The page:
Chapter 4

Wi-Fi Connectivity

Wi-Fi networks are the most widely used wireless computer networks in the world. They have become indispensable for connecting our devices to the internet whether we are at home, in the office, or using public internet hotspots.

Wi-Fi or wireless LAN systems are based on the IEEE 802.11 family of standards. Each standard serves a specific application area:

  • 802.11a/b/g/n/ac/ax/be are the most familiar standards used for high-speed internet connectivity around the home or office.
  • 802.11ad/ay are intended for short-range high-throughput applications such as streaming digital video between a TV and phone.
  • 802.11az is for next -generation positioning and super-resolution ranging.
  • 802.11ah is a sub-1 GHz long-range, low-power Wi-Fi variant for IoT applications.
  • 802.11p/ba is used for vehicular communications (V2X).
Standard Bandwidth (MHz) MIMO Designation
802.11ax 20,40,80,160 OFDMA and MU-MIMO HE High Efficiency
802.11ad 2160 Beamforming DMG Directional Multi-Gig.
802.11ac 20,40,80,160 Up to 8 spatial streams, MU-MIMO VHT Very High Throughput
802.11n 20,40 Up to 4 spatial streams HT - High Throughput
802.11ah 1,2,4,8,16 MU-MIMO S1G
802.11g 20 N/A Non-HT
802.11a 5,10,20 N/A Non-HT
802.11b 20 N/A Non-HT
802.11p 5,10 N/A Non-HT
802.11j 10 N/A Non-HT

Wi-Fi system design challenges are very similar to those of cellular networks.


Waveform Generation

To ensure Wi-Fi systems conform to the IEEE 802.11 specifications, it is essential to generate waveforms for the supported family of standards. Using the Wireless Waveform Generator app, available with WLAN Toolbox™, makes waveform generation easy and interactive.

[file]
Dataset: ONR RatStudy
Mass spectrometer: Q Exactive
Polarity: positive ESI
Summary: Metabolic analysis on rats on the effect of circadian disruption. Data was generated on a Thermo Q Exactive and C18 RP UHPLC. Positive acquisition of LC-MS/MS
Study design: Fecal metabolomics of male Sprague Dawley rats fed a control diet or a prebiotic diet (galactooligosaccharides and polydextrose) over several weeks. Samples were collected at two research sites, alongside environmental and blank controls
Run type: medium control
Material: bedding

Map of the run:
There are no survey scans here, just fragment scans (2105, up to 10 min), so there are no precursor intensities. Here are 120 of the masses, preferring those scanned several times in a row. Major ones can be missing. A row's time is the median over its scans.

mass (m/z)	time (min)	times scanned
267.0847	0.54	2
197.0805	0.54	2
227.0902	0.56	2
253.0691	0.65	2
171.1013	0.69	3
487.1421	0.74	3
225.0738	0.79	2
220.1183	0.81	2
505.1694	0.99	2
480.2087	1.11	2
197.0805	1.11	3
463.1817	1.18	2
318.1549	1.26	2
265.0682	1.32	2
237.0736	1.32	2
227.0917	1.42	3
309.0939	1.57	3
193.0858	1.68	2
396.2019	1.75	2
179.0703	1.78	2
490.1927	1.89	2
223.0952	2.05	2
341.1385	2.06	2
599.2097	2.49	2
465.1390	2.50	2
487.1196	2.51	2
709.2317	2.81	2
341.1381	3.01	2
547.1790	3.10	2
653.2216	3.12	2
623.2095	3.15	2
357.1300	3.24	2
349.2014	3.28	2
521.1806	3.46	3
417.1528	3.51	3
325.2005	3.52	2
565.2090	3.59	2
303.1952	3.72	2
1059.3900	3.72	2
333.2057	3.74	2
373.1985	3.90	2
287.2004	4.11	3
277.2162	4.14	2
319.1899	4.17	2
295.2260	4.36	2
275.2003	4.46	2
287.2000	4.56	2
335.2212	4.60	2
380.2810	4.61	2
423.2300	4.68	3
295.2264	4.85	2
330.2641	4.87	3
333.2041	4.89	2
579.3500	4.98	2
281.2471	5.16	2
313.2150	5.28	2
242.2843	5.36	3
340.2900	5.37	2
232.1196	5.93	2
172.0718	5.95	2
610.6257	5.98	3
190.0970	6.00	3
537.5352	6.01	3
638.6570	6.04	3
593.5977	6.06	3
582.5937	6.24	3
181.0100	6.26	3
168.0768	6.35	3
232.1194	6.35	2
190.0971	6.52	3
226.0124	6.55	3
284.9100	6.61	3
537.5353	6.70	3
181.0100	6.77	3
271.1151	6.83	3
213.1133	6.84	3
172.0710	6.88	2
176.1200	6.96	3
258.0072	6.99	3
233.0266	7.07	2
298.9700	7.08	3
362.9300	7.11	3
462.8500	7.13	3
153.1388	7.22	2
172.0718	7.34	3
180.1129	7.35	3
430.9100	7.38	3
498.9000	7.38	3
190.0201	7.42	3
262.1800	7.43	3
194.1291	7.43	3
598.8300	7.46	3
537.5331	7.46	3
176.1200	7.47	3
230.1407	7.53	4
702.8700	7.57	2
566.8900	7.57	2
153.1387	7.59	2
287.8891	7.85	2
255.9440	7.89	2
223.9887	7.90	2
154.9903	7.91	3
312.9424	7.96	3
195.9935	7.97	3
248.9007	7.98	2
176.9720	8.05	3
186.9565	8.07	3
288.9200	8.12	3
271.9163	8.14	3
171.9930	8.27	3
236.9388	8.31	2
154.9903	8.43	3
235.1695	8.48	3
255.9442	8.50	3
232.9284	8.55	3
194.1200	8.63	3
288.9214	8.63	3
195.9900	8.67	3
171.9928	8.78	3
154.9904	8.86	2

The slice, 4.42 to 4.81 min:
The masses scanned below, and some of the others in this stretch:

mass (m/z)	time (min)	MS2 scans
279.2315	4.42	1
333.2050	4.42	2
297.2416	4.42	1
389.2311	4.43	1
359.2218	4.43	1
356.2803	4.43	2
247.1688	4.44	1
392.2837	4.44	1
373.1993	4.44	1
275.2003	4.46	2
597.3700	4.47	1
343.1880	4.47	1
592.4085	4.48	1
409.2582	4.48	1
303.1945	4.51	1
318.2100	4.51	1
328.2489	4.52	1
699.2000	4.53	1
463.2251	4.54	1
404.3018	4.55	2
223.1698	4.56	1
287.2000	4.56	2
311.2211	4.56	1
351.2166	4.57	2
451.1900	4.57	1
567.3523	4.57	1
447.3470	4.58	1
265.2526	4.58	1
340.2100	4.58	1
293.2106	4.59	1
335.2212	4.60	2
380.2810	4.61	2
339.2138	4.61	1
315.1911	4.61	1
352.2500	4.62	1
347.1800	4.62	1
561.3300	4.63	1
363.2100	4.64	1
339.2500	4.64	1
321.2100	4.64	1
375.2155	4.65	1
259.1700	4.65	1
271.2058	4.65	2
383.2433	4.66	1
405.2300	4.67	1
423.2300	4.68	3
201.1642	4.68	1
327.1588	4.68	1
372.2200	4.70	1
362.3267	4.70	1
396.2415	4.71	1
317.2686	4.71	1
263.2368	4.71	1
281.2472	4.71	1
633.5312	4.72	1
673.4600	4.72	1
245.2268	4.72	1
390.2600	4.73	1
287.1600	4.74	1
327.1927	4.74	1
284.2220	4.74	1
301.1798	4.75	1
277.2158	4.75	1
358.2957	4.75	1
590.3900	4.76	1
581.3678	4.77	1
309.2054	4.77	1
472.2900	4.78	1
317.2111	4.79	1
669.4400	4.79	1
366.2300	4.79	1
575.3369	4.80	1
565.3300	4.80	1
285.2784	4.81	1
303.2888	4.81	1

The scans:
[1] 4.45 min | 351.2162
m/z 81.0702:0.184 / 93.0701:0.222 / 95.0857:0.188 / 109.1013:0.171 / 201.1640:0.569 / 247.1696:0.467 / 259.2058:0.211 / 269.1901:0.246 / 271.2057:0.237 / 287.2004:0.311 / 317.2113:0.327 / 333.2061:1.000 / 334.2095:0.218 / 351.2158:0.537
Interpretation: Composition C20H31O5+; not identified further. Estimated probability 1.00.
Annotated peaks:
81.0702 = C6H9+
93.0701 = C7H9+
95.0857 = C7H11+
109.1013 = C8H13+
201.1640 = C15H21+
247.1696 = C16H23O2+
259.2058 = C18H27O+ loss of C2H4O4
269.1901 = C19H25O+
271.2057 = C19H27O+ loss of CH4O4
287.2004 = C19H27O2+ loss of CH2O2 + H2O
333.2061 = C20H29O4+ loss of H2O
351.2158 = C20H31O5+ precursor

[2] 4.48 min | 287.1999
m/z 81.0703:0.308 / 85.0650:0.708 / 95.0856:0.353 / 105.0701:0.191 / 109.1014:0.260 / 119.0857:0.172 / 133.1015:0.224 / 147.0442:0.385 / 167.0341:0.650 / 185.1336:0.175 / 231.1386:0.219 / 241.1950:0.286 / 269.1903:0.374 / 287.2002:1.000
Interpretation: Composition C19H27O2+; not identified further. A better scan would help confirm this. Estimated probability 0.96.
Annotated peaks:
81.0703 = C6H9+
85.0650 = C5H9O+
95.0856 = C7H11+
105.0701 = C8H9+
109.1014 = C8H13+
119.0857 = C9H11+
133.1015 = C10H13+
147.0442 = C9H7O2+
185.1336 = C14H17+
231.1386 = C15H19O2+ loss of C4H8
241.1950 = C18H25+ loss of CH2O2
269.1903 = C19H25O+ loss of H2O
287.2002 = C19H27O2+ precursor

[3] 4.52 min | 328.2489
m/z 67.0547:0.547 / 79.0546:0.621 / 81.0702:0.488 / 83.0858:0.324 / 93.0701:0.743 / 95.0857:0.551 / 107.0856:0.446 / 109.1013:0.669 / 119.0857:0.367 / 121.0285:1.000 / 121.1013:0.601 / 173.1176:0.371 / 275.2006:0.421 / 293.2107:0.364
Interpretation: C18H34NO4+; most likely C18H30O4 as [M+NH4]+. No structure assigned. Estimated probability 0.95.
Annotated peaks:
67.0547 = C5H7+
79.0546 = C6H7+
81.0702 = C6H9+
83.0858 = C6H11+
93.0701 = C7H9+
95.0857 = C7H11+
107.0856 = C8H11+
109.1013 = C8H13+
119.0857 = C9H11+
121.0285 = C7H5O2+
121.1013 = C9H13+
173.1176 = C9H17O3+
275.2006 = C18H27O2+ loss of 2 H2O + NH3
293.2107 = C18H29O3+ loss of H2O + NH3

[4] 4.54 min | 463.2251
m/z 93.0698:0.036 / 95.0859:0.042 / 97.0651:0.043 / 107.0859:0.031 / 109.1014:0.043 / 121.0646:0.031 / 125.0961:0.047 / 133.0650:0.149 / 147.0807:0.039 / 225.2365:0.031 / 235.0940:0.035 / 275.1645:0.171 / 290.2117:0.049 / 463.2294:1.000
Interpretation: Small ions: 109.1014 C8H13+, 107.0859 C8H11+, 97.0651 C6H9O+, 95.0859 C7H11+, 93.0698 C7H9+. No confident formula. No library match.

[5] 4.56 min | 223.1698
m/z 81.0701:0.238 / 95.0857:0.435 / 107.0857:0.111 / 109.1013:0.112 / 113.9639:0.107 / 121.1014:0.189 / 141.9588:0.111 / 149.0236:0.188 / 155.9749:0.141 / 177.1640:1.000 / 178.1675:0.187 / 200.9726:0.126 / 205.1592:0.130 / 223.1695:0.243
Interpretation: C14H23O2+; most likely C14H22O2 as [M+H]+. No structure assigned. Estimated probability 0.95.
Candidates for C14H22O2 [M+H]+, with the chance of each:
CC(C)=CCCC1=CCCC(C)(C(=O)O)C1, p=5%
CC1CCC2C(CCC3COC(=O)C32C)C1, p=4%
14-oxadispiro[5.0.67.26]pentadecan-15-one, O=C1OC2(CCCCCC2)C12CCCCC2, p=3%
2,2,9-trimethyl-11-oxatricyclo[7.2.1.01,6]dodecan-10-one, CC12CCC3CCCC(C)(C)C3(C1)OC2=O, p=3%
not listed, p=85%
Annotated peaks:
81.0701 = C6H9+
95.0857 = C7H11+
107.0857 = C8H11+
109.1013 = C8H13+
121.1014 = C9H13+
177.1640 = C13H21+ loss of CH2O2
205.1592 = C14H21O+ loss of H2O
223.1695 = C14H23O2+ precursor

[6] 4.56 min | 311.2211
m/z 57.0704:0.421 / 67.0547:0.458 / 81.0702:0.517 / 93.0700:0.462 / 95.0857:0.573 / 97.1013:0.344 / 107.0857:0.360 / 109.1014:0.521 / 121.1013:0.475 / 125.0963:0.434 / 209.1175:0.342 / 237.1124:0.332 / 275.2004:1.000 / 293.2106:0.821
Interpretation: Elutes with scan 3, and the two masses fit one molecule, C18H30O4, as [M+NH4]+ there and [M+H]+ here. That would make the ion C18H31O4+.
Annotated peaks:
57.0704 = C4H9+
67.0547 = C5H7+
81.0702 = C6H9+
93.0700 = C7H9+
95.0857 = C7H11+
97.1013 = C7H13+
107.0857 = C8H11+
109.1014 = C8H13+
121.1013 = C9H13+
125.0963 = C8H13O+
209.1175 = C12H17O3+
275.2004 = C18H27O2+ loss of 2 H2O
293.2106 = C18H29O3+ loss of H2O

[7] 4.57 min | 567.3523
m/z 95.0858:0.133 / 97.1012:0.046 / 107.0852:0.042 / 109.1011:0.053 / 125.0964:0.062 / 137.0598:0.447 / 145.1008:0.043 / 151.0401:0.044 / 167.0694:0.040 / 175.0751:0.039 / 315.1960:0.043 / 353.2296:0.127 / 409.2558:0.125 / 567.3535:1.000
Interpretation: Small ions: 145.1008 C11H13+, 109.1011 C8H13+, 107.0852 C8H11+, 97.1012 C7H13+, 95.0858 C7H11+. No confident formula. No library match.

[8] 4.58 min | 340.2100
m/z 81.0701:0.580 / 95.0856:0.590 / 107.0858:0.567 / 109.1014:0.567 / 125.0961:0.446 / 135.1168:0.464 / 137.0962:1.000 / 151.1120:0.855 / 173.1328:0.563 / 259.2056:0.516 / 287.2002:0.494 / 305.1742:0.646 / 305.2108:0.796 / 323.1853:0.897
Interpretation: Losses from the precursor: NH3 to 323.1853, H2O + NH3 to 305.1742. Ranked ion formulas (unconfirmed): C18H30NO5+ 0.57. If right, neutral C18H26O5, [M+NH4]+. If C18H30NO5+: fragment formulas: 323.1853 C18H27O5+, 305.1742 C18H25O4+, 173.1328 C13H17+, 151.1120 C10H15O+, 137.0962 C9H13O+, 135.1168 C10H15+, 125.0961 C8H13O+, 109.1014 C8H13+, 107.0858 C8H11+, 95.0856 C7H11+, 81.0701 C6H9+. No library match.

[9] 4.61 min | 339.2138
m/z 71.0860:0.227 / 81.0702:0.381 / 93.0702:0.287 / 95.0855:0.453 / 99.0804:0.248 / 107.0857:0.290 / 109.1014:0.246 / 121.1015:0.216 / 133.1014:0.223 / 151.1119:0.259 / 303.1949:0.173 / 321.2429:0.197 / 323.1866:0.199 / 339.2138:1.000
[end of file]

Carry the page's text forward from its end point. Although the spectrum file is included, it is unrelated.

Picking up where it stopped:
System-Level Simulations

Wi-Fi system designers need to model communication links with multiple nodes. Wi-Fi systems operate across a protocol stack that includes physical (PHY), medium access control (MAC), and application layers. Designers need to measure quantities such as throughput, latency, interference, and packet loss at the node and network levels. They also need to investigate the coexistence of WLAN signals with other signals such as Bluetooth, 5G, and LTE.


Positioning and Localization

The IEEE 802.11az standard is commonly used as next-generation technology for high-resolution indoor positioning. Designers need to effectively extract temporal information, such as time of arrival (ToA), or spatial information, such as angle of arrival (AoA), from a multipath signal to compute a distance or range between devices. Combining estimates from three or more devices, or trilateration, can then be used to compute a position estimate.